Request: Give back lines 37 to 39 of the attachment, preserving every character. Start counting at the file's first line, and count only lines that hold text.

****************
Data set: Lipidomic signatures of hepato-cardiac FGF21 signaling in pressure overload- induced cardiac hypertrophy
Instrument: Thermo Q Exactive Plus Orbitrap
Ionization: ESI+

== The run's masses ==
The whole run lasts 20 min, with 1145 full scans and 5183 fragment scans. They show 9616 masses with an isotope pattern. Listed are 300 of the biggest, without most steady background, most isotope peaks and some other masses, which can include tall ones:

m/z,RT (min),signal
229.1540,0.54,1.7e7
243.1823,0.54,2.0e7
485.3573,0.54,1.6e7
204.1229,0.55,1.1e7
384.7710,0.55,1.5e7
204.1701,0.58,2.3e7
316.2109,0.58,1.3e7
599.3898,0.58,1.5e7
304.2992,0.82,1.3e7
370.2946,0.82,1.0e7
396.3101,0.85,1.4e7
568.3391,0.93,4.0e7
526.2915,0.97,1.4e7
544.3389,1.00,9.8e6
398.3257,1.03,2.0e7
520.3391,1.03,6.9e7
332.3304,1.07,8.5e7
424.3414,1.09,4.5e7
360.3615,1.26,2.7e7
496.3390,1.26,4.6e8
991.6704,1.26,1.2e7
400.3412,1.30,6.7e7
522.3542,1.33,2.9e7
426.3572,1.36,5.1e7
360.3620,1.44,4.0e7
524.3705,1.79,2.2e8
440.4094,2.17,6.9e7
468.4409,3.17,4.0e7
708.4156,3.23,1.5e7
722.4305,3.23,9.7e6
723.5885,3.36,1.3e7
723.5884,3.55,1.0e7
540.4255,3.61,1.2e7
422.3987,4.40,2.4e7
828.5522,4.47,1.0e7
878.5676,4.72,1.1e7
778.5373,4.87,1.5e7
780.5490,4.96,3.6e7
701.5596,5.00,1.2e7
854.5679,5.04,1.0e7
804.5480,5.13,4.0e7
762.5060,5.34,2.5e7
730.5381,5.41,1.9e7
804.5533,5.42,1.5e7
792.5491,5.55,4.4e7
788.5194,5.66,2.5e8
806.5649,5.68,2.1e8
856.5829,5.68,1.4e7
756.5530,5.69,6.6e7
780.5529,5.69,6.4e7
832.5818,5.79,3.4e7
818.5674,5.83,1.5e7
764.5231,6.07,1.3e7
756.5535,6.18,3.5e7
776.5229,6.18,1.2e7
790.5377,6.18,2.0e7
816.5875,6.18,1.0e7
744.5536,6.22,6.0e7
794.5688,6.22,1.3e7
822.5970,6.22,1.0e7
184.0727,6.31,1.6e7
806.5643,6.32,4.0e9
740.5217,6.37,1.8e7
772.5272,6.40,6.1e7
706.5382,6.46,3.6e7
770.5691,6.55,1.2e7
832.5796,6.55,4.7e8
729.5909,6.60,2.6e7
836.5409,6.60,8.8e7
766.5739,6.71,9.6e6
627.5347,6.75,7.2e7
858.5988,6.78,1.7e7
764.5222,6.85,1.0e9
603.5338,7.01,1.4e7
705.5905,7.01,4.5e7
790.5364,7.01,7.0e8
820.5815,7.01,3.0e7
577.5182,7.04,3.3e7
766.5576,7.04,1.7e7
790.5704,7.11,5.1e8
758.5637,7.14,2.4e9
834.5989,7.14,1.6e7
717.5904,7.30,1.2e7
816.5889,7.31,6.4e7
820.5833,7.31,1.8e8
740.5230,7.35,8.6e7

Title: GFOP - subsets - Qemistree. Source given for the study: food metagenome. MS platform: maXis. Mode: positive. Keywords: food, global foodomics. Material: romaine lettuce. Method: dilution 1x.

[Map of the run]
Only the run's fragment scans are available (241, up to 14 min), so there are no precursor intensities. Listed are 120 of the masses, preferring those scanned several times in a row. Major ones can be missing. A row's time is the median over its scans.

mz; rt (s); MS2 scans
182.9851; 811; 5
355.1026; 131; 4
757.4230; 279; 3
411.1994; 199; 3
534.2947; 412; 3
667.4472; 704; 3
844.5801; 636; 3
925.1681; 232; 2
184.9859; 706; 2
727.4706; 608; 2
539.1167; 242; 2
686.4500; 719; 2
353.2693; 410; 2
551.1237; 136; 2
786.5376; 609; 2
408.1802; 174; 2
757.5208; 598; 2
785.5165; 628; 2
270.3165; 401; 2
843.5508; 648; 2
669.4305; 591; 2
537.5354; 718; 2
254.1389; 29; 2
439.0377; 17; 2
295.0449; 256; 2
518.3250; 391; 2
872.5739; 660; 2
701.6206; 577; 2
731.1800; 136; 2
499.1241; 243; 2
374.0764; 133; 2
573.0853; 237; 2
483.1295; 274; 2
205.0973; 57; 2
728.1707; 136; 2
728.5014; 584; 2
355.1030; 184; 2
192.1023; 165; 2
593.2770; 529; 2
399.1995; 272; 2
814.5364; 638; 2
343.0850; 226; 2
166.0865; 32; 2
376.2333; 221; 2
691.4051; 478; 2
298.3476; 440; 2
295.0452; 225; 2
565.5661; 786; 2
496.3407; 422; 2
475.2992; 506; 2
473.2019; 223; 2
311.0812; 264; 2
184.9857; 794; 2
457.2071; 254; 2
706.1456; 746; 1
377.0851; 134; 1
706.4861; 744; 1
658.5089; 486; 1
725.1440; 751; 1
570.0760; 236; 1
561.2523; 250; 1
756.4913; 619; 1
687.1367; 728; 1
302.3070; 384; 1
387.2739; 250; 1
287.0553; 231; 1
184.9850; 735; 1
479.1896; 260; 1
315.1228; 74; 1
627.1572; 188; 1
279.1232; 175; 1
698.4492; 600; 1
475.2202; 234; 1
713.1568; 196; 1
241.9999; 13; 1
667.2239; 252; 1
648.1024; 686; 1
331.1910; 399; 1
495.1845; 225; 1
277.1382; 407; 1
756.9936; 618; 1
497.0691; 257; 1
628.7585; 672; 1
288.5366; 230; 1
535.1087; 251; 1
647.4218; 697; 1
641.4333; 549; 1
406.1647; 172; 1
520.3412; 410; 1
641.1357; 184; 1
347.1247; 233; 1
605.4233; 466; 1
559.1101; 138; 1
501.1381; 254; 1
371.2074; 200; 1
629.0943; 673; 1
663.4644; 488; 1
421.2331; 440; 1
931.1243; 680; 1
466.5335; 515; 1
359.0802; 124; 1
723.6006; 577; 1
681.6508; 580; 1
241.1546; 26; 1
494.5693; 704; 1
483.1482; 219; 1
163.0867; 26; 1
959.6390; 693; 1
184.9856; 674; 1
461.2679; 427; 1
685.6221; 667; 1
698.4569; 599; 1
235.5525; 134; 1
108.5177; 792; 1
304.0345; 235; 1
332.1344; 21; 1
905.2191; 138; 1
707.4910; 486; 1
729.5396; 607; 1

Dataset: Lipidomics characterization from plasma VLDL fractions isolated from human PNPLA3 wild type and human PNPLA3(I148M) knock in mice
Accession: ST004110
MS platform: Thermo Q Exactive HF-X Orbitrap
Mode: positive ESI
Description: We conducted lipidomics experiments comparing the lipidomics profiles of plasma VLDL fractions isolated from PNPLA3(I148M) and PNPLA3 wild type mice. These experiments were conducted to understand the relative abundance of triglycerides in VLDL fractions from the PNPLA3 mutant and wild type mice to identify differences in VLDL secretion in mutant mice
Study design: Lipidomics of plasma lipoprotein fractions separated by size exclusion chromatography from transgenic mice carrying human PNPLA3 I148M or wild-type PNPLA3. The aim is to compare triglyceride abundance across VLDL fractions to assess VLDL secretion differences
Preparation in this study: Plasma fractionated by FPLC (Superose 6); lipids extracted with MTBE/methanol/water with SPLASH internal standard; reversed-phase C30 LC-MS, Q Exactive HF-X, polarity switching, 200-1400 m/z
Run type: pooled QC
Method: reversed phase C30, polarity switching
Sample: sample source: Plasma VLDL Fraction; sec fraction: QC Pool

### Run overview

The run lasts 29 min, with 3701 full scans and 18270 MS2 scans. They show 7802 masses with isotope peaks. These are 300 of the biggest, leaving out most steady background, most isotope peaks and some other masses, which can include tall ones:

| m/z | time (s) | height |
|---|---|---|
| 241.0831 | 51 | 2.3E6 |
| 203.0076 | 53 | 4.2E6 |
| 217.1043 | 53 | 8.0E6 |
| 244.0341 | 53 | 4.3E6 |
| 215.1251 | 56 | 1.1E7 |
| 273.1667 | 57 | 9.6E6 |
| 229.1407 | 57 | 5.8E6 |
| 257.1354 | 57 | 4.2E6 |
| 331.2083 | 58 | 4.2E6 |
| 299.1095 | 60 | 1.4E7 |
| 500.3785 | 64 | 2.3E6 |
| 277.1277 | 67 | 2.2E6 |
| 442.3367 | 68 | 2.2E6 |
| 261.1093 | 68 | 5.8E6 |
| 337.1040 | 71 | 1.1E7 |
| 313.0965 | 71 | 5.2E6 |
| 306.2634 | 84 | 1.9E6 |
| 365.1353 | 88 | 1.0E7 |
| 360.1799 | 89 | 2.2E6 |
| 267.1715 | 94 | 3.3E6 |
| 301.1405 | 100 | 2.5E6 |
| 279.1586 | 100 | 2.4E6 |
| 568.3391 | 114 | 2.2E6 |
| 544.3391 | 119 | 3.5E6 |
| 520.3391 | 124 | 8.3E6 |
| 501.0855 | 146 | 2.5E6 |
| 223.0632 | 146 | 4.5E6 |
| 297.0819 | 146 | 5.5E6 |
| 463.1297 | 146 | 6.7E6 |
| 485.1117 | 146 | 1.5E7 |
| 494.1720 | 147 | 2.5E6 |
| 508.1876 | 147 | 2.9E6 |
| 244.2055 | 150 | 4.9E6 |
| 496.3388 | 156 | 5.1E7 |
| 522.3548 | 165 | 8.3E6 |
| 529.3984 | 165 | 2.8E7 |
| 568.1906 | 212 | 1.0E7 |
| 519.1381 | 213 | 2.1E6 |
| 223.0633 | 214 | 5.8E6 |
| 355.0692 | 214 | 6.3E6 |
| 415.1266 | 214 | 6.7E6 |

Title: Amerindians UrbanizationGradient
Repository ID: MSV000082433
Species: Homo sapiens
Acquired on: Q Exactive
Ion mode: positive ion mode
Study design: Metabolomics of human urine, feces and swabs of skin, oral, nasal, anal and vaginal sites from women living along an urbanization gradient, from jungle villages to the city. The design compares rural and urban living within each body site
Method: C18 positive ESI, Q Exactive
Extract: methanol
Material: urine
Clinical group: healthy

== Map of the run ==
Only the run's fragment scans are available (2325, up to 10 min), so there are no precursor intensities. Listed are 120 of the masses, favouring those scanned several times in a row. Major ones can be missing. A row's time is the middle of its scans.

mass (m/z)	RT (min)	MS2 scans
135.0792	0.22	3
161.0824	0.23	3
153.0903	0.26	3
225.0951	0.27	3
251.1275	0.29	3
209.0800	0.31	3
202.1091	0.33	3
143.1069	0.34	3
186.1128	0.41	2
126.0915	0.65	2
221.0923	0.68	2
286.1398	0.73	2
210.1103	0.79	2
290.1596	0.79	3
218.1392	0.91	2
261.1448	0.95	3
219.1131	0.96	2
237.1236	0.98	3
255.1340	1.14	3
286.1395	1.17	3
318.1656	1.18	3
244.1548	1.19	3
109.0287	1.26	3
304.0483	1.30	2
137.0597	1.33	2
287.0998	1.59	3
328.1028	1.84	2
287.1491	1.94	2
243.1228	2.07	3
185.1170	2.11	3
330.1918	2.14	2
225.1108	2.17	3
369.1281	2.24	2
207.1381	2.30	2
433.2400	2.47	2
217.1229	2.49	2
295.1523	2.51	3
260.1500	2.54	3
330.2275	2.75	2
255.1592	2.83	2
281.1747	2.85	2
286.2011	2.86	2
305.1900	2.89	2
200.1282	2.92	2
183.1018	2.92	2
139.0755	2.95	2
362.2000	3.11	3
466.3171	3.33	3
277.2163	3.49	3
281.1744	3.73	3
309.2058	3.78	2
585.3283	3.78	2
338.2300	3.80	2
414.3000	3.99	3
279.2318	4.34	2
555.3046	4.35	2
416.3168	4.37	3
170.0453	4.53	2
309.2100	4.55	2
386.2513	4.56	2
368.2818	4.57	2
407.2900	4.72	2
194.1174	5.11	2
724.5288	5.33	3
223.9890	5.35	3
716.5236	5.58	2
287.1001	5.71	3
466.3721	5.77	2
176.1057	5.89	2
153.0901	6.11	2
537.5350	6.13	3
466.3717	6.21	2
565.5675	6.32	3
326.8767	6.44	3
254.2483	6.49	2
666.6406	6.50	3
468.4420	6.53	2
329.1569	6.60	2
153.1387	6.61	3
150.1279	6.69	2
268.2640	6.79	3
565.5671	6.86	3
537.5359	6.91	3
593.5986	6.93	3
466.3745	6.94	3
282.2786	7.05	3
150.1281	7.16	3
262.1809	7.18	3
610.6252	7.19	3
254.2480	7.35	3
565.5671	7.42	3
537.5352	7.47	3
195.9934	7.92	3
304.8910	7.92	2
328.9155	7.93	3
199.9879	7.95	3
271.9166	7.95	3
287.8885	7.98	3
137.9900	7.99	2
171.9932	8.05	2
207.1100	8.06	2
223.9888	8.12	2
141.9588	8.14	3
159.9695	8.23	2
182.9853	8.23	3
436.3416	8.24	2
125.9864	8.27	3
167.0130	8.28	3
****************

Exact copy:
723.5885,3.36,1.3e7
723.5884,3.55,1.0e7
540.4255,3.61,1.2e7